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Saturday, January 29, 2011

Social changes that may impact the intelligent design community

American scholar Victor Davis Hanson points out that the university as a standard setter of any kind is coming under well-deserved scrutiny, along with its instruments, such as peer review and tenure.
The old notion that America's most successful citizens are turned out by prestigious four-year universities -- the more private and Ivy League, the better -- overseen by disinterested professors is also nearing an end. Private for-profit trade schools and online colleges are certifying millions in particular skills.

Meanwhile, the high jobless rate among recent college graduates, who are burdened by thousands of dollars in student loans, is starting to resemble the Freddie Mac- and Fannie Mae-spawned financial bubble of 2008, in which millions of indebted and unemployed borrowers could not pay back exorbitant federally insured home loans. The notion that parents are going to keep borrowing $200,000 to certify their children with high-prestige BA degrees that don't necessarily lead to good jobs seems about as wise as buying a sprawling house that one can't afford.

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A therapeutic college curricula and hyphenated "studies" courses have not made graduates better-read or more skilled in math and science. For many employers, the rigor of the new BA is scarcely equivalent to that of the old high school diploma. The global warming/climate change/climate chaos "crisis" has reminded Americans that careerist university Ph.Ds can be just as likely to fudge evidence and distort research as political lobbyists. The old blanket respect for academia and academics is eroding.")
Last year, at a science journalists' conference at Carleton University, a lobbyist dismissed Climategate to the gathering as just routine private correspondence.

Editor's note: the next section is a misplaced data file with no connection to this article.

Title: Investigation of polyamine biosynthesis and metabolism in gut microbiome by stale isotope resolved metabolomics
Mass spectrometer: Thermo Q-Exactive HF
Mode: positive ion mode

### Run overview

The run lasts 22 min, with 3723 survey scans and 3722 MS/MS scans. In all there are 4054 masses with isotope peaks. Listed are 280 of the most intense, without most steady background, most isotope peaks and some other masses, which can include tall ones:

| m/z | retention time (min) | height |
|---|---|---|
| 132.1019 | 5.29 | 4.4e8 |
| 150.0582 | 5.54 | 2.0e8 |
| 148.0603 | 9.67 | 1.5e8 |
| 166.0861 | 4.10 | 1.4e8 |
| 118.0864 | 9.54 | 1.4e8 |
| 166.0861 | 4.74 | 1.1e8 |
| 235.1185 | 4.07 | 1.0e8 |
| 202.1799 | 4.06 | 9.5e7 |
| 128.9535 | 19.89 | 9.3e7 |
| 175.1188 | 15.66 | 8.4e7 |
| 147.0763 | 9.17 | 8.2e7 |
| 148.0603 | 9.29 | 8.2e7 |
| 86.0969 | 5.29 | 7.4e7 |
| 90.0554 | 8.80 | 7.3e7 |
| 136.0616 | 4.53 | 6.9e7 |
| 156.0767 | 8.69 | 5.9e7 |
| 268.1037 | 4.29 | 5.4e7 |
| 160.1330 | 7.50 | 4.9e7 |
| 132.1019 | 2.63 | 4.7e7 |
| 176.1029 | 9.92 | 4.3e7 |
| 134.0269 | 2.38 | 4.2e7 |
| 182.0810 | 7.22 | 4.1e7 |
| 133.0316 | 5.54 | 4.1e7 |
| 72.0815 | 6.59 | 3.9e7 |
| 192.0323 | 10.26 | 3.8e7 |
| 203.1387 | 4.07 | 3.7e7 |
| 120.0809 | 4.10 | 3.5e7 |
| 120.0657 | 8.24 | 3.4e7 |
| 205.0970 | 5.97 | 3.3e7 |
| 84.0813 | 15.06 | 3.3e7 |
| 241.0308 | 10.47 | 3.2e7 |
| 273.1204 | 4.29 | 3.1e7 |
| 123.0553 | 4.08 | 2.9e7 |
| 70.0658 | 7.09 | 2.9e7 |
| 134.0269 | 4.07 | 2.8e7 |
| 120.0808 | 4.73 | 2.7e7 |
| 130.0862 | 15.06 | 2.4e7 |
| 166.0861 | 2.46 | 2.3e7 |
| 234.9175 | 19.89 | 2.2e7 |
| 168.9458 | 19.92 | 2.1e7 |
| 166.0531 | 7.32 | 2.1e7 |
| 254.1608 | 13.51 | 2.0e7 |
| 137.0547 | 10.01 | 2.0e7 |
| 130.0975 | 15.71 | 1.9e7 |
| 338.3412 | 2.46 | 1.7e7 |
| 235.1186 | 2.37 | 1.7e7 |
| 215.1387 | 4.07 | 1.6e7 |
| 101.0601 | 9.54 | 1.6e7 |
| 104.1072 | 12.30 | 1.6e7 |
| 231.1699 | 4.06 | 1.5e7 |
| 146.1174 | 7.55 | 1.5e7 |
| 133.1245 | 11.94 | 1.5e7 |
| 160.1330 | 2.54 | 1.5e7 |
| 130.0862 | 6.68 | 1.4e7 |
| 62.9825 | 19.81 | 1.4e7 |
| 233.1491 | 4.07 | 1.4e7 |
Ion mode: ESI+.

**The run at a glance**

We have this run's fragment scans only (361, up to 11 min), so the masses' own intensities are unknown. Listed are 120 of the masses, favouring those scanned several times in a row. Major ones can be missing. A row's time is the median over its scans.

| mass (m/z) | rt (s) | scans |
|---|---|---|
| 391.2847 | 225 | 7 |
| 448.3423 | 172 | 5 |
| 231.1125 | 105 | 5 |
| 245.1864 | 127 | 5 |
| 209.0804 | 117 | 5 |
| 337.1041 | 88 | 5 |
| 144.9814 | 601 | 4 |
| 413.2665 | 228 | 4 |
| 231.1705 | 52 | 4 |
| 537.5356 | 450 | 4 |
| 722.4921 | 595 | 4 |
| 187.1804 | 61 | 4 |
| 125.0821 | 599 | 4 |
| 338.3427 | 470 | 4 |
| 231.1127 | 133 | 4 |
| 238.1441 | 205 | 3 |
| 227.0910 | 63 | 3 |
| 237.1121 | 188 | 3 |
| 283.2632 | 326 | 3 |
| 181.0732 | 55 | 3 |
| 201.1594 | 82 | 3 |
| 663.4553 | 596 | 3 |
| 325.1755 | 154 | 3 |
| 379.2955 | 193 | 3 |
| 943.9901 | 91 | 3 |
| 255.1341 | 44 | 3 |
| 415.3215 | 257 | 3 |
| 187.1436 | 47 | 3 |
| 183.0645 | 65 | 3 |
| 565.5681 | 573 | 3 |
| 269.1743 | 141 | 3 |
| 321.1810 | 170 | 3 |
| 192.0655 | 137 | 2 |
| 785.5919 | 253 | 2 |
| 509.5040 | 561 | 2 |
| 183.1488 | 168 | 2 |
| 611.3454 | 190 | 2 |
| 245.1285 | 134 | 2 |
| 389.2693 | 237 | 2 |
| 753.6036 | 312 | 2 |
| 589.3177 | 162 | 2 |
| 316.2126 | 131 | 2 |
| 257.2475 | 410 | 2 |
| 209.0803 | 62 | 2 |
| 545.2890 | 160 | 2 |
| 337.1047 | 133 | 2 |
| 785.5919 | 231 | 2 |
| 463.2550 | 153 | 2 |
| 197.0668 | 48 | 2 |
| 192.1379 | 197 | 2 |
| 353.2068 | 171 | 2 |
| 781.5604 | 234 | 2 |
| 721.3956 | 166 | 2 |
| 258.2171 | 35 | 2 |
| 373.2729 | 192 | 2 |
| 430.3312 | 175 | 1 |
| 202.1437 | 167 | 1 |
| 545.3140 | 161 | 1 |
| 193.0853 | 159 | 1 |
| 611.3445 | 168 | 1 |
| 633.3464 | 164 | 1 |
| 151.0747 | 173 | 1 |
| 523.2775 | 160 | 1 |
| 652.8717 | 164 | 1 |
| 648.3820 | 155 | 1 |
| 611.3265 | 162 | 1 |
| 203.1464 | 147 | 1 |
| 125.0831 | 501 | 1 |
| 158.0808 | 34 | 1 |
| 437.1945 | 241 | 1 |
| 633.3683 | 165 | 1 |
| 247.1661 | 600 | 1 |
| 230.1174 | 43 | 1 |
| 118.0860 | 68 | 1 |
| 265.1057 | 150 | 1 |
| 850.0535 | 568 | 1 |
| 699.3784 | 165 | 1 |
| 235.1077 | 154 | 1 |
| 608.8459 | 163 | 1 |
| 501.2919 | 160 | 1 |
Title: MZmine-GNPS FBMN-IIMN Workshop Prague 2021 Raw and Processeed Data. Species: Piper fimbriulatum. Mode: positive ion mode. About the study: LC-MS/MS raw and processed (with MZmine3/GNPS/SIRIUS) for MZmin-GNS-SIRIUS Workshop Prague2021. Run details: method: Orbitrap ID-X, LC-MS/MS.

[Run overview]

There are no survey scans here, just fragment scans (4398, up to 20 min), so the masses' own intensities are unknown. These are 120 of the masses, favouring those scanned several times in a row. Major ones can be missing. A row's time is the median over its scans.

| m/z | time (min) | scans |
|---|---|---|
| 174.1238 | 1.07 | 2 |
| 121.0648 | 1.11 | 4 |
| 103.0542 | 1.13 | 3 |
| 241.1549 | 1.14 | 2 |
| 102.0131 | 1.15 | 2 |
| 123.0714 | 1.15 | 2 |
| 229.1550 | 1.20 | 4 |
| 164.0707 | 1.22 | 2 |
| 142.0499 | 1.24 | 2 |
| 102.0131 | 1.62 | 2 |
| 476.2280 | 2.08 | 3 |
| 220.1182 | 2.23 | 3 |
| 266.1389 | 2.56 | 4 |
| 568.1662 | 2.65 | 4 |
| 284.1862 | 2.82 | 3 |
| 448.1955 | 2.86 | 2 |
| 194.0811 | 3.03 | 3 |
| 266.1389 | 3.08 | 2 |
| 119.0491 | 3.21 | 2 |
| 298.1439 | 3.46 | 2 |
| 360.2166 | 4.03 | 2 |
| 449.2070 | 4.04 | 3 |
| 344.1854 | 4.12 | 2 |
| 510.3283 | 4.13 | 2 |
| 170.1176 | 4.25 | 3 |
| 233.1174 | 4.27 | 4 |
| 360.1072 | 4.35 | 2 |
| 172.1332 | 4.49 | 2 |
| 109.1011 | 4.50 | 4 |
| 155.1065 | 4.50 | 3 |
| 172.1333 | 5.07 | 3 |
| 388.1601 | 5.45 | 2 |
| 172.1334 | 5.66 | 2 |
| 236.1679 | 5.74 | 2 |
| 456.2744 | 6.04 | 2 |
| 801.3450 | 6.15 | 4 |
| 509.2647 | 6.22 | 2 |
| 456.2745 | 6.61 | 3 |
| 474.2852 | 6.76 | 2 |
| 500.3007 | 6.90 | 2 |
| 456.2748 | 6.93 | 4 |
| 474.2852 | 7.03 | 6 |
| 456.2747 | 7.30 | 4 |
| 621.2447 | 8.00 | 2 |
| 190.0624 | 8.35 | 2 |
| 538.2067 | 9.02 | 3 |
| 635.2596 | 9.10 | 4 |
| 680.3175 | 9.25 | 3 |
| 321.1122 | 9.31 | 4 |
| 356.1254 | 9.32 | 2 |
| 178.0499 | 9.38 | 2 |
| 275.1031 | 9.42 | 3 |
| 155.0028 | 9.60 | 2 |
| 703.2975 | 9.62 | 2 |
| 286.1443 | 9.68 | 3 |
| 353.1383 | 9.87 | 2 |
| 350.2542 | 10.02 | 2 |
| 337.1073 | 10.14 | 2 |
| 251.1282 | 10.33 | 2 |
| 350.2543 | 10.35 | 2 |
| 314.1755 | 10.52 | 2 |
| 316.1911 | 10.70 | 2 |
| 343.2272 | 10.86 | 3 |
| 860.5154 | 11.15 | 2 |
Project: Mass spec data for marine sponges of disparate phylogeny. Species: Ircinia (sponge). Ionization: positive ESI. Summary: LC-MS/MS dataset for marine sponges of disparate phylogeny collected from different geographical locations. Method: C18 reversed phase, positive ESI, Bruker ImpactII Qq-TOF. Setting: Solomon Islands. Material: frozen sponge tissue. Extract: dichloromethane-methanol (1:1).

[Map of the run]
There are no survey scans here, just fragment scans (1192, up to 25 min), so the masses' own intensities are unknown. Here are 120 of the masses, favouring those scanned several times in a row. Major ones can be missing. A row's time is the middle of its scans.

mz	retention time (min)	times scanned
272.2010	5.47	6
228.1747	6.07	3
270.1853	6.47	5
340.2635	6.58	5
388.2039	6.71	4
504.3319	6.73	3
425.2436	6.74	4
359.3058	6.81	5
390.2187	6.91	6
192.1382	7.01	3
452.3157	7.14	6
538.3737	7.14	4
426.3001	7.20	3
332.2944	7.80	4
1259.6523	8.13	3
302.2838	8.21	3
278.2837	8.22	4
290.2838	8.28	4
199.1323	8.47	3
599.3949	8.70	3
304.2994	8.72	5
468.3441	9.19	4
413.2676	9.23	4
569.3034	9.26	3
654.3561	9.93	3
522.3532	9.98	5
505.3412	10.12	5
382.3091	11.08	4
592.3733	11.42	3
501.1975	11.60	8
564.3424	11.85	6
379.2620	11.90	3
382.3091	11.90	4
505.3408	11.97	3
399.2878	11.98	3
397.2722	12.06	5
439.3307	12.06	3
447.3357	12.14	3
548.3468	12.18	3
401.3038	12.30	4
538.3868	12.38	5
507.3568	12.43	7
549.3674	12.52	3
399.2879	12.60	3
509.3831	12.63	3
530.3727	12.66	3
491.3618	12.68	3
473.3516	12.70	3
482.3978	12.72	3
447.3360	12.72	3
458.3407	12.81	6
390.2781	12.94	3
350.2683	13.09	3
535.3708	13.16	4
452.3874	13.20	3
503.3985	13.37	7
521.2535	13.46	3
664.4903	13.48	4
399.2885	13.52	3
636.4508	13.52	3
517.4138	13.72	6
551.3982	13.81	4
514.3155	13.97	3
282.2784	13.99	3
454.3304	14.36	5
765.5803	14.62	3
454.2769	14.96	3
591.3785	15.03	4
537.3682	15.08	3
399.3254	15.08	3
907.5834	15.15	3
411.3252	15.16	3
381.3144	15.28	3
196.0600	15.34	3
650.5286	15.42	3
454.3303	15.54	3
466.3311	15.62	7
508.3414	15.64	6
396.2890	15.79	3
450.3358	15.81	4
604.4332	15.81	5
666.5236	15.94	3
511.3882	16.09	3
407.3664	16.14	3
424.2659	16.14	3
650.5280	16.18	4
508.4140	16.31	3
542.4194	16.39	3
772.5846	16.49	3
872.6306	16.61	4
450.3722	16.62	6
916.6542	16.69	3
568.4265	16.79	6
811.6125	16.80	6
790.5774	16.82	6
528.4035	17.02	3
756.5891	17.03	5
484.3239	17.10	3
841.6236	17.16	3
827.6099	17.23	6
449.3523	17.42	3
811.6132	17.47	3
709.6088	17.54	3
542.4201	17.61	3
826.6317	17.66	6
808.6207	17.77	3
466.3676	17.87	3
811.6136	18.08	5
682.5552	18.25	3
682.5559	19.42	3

That just showed the distance between his assumptions and mine. The climate group came off sounding like a stinkpot cabal who should all be reassigned separately to unrelated projects and kept away from manipulating news. If we can't get better interpreters than that, we may as well not hear climate news. (Whatever happens will happen anyway, but there would be one fewer toxic workplace in the meantime.)


Evolution: Study shows why rapid development not likely an advantage, study shows

Spotted salamander, Camazine
Recent studies of evolution, such as Lenski's, have focused on bacteria because they replicate quickly. These findings offer insight into at least one reason why quick development would not benefit most life forms, suggesting time constraints on how rapid evolution could be.

"Faster Early Development Might Have Its Costs, Study in Salamanders Suggests"(ScienceDaily, Jan. 25, 2011), researchers found recently:
Fast development is often perceived as an advantage, as it enables better harmony with one's environment and readiness to cope with the challenges that it poses. However, research conducted at the University of Haifa, Israel, and University of California, Santa Cruz, and published in the scientific journal PLoS ONE, found that the acceleration of developmental rate incurs potentially lethal physiological costs for the developing individual. "Our findings are consistent with research findings on other animals and call for further research on rates of development in humans," said Asaf Sadeh who led the study.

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... accelerated development carries costs: larvae that developed more quickly suffered greater rates of mortality. Larvae that falsely perceived the pond environment as long-lasting, and thus started life with a slow developmental rate, but then realized their misperception and compensated with significant acceleration, suffered the greatest rates of mortality. The physiological mechanisms underlying these costs are unknown, but are thought to involve both cellular causes such as oxidative damage from increased metabolic rates, and tissue-level causes such as overexploitation of undifferentiated stem cells or disrupted balance between the differentiation and growth of different tissues in the body. These physiological costs may also lead to increased vulnerability to environmental stresses other than drying, such as heat, disease and parasites, and might result in death.
It almost sounds as though they should be talking about "pysychological" development, but how the salamander "knows" all this is a puzzle for another day.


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